Maurizio Cattelan Responds to 9/11, and Other News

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“Blind” (2021) by Maurizio Cattelan at HangarBicocca in Milan. Photography by Agostino Osio, courtesy the artist, Marian Goodman Gallery, and Pirelli HangarBicocca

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Maurizio Cattelan’s new solo show in Milan features his response to the 9/11 attacks. 

Maurizio Cattelan, the artist and longtime New Yorker, was at LaGuardia Airport when the World Trade Center was attacked on September 11, 2001, and spent hours walking home contemplating how the world would change. Two decades later, he unveils a solo exhibition in Milan, called “Breath Ghosts Blind,” that features a memorial to the attacks. The work itself is a black resin tower cut through the form of an airplane—a monumental work that he tried bringing to the Guggenheim, but which then chief curator Nancy Spector was “hesitant at best” to show. In an interview with the curators in the exhibition catalogue, Cattelan describes the work, called Blind, as “a work about pain and its social dimension—it’s there to show the fragility of a society where loneliness and egotism are on the rise.” 

Jonathan Anderson takes to Instagram to refute a critical Financial Times review. 

Known to be a reserved individual in the fashion arena, Jonathan Anderson’s recent social media presence revealed the hidden dragon behind his crouching tiger. Following the launch of Phoebe Philo’s fashion brand, the Financial Times fashion editor Lauren Indvik commented, “LVMH’s investments in young brands have rarely borne fruit—in February it said that it was winding down Rihanna’s fashion line just 18 months after launch, while its minority investments in JW Anderson and Nicholas Kirkwood have not been successful.” Subsequently, Anderson resurfaced his guest-edited FT How to Spend It “Hope Issue” with the hashtag #nohope and voiced “If I am not a success, then why do an issue together?”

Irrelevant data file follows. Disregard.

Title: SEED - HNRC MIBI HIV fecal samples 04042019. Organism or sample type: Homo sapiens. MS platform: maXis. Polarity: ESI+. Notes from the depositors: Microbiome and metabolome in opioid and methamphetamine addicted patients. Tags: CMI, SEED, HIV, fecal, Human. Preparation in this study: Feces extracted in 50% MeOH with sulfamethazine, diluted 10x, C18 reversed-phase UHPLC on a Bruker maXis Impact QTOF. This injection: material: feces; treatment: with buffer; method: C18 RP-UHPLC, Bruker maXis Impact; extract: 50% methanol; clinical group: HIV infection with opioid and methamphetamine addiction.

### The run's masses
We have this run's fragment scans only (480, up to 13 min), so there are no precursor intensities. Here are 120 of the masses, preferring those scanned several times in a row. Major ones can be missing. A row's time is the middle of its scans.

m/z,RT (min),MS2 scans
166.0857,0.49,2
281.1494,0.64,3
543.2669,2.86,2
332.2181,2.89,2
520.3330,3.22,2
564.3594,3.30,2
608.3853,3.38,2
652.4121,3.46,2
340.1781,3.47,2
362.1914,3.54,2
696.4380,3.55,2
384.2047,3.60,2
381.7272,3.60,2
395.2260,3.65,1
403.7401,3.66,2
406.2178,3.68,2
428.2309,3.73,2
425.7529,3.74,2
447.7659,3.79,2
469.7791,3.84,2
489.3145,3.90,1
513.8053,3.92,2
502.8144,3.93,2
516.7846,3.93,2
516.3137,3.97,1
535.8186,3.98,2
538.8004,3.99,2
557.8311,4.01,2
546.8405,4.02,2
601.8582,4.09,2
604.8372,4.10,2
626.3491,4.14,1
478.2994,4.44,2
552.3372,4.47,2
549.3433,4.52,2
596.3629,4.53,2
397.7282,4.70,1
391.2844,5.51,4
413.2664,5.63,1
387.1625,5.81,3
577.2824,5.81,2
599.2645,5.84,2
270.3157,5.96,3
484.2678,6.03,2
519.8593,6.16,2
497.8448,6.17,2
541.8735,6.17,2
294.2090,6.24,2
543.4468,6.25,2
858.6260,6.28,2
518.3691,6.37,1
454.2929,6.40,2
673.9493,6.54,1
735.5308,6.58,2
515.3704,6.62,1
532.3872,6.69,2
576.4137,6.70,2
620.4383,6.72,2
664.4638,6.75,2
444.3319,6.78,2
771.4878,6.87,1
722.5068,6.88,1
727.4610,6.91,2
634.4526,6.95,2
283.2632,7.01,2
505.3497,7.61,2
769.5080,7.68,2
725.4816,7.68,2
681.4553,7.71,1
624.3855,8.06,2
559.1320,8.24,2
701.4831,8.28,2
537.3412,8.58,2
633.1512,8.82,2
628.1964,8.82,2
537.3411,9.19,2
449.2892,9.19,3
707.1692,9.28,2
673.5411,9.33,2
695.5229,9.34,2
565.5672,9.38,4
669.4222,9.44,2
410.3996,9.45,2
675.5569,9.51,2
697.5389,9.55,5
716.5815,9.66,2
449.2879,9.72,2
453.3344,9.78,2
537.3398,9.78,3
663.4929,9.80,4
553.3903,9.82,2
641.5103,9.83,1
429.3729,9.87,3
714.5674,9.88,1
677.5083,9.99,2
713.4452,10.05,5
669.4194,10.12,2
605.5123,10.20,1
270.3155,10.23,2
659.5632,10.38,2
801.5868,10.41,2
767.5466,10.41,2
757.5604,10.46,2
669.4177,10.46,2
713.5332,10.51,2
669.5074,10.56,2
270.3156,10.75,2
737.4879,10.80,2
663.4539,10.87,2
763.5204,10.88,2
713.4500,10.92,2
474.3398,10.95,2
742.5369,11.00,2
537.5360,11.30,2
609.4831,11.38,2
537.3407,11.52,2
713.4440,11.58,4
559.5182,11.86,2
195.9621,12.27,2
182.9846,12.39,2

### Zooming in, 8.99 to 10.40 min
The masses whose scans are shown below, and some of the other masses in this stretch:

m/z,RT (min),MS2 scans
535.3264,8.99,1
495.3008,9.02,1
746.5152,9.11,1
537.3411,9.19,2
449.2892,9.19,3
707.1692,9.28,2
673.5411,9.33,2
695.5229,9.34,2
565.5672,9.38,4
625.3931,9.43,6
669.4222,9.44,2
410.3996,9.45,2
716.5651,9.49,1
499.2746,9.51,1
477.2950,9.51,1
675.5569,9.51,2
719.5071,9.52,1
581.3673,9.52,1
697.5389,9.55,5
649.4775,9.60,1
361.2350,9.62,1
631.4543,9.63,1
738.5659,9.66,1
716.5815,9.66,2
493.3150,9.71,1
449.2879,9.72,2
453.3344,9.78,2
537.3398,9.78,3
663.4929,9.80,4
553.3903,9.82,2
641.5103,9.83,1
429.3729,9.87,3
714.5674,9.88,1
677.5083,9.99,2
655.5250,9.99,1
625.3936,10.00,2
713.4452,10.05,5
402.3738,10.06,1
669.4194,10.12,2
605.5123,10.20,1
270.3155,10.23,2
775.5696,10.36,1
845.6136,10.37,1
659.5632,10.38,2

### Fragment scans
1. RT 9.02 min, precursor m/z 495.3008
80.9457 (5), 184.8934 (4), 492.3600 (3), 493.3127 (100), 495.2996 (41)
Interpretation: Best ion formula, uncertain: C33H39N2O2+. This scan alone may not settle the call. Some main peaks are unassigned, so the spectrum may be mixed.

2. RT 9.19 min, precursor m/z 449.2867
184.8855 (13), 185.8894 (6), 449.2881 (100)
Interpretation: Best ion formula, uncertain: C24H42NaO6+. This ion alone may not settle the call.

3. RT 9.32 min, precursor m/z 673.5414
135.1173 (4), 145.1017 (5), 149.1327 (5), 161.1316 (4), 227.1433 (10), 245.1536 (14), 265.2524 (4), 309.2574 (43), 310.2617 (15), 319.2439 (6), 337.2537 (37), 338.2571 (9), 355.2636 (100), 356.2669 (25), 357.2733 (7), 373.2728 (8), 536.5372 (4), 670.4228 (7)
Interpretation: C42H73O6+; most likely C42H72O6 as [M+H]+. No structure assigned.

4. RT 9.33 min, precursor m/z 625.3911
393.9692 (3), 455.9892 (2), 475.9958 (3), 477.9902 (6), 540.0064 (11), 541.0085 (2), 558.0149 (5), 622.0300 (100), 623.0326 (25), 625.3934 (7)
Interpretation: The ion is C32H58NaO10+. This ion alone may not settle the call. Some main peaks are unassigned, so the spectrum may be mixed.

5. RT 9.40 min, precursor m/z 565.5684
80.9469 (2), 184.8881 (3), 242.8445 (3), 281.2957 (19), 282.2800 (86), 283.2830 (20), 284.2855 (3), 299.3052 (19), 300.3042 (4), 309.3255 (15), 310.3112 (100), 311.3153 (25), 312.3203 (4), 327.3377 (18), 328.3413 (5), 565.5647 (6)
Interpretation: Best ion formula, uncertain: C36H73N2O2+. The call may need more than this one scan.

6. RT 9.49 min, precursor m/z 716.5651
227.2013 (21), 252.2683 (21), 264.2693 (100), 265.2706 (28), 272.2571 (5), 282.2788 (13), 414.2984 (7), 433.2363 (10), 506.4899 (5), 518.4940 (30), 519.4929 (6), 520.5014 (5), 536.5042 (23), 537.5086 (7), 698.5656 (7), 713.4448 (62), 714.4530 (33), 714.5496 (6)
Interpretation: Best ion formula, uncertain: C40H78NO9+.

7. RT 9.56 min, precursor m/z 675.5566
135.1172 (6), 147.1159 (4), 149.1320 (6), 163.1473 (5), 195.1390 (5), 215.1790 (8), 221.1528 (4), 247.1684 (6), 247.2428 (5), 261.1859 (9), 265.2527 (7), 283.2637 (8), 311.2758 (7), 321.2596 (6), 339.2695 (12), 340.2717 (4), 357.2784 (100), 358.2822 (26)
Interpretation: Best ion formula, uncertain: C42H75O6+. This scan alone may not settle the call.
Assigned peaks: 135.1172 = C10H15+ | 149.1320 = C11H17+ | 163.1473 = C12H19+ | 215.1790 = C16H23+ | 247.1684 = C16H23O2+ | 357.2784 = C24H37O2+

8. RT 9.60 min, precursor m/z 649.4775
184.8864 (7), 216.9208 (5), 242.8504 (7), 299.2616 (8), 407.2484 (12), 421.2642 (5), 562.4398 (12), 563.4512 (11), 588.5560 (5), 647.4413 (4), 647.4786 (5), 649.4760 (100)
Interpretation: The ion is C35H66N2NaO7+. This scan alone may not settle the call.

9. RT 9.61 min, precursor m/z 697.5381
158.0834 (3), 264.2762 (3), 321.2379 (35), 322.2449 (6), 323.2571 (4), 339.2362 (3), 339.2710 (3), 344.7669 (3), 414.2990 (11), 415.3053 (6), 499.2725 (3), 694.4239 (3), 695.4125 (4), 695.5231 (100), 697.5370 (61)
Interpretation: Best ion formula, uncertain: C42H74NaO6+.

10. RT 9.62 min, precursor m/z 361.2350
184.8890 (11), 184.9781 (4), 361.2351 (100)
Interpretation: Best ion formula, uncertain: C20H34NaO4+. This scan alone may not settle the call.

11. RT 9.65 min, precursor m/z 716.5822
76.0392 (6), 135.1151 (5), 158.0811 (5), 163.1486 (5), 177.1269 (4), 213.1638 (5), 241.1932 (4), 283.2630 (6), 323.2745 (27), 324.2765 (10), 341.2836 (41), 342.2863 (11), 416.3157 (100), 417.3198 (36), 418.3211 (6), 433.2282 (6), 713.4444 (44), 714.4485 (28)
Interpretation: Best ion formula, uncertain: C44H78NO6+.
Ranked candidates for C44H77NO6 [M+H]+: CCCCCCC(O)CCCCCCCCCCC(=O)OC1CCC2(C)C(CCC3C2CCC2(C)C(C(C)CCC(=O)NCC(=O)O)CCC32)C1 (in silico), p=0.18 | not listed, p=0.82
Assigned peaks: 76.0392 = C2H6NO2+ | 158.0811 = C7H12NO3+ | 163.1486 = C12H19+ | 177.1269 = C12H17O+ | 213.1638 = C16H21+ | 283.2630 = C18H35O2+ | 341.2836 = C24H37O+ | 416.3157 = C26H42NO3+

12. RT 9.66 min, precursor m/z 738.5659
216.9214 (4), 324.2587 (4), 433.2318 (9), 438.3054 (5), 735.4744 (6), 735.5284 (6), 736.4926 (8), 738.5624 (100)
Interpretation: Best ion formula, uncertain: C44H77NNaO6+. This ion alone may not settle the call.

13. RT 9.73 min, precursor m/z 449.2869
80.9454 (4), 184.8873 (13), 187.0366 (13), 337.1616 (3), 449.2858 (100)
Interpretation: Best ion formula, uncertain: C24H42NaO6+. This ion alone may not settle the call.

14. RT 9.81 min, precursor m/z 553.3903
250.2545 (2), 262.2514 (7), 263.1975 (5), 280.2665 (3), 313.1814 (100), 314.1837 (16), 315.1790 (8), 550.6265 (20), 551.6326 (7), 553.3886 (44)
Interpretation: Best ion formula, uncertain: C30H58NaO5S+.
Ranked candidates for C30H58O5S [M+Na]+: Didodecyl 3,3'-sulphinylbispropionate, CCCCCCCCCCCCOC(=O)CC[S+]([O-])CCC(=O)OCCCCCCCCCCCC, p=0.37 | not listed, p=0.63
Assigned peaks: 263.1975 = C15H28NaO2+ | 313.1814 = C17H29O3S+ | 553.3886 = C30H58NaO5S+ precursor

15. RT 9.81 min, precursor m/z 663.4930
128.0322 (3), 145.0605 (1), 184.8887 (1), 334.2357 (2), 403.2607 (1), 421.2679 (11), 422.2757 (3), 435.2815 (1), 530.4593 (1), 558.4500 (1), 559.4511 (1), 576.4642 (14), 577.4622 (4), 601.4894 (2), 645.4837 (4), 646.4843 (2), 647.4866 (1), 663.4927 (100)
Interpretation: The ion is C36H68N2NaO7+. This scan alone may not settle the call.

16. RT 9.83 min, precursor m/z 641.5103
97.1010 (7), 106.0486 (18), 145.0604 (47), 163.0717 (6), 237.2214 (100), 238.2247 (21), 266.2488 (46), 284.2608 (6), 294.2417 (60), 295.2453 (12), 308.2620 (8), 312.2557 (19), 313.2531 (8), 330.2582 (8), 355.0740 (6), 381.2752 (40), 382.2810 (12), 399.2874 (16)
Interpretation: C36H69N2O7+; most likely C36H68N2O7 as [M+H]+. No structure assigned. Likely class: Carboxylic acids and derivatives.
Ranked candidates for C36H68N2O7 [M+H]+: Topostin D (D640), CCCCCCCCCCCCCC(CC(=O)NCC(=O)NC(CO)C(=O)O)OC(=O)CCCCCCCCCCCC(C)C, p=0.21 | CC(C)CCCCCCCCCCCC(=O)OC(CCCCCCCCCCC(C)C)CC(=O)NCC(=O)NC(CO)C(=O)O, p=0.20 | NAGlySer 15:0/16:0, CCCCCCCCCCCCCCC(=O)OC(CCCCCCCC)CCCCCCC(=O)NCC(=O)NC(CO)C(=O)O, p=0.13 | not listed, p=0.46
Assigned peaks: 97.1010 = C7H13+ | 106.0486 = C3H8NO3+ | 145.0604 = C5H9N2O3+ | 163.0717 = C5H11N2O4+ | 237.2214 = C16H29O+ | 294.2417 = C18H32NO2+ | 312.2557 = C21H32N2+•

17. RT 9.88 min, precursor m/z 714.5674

The National Gallery in London

Selldorf Architects will redesign the London National Gallery for its bicentenary year. 

To commemorate its bicentenary in 2024, the London National Gallery enlisted New York–based Selldorf Architects to reimagine part of the original structure designed by William Wilkins in 1838 and the Venturi Scott Brown–designed Sainsbury Wing “to create healthy, sustainable, and accessible spaces.” Following the completion of several galleries for David Zwirner, Hauser & Wirth, and Thaddaeus Ropac, the National Gallery revamp would be the firm’s first museum project in the UK. As noted by Selldorf, “this is a significant opportunity for an iconic cultural institution to reflect on its ambitions for the future and drive forwards an innovative, bespoke brief that befits its many visitors.” 

A wobble in the moon’s orbit forecasts an upsurge in high-tide flooding in the 2030s.

First reported in 1728, a wobble in the moon’s orbit continues to affect sea levels and coastlines to this day. In the wake of climate change, disruptions to the lunar cycle forecast a dramatic increase in water levels and flooding in the 2030s. Reporting 600 cases of high-tide floods in 2019, the National Oceanic and Atmospheric Administration estimates that future floods will arise in clusters, lasting more than one month depending on the position of the sun, moon, and Earth. NASA records that “global sea level rise will have been at work for another decade. The higher seas, amplified by the lunar cycle, will cause a leap in flood numbers on almost all U.S. mainland coastlines, Hawaii, and Guam.”

A cruise ship approaching Venice

Italy prohibits cruise ships from the Venice lagoon after UNESCO deems them a threat.

After Unesco threatened to put Venice on its endangered list, the city has agreed to ban all vessels weighing more than 27,000 tons—all but eliminating access for cruise ships into the Venice lagoon. Slated to take effect August 1, cruise ships will have to cut the destination from their itineraries until the industrial port of Marghera is repurposed for passenger use, a process that could take up to six months. “We finally seem to have got there,” says Tommaso Cacciari, the leader of the activist group No Grandi Navi (No Big Ships).

Boeing halts production on its large 787 airliner after discovering a new structural flaw.

Boeing will stop production of the 787 jet for several weeks after it discovered a structural flaw in planes that were built but have yet to be delivered to airlines. The aircraft maker now anticipates it will deliver less than half of the 787s remaining in its inventory this year—a move that caused its stock prices to tumble by four percent and will hurt the company’s cash flow. The Federal Aviation Administration said the problem poses no immediate threat to flight safety and will decide later whether changes are needed to 787s already in use.

The Vermilion Cliffs Wilderness in Arizona. Photography by Derek Culver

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This photo of the Milky Way makes the Arizona Desert appear otherworldly

Is Van Leeuwen’s new Kraft Mac & Cheese ice cream flavor humanity’s nadir?

Chipotle has started accepting TikTok video resumes to attract Gen Z-ers.

Pornhub’s new museum feature highlights famous nudes from classical art.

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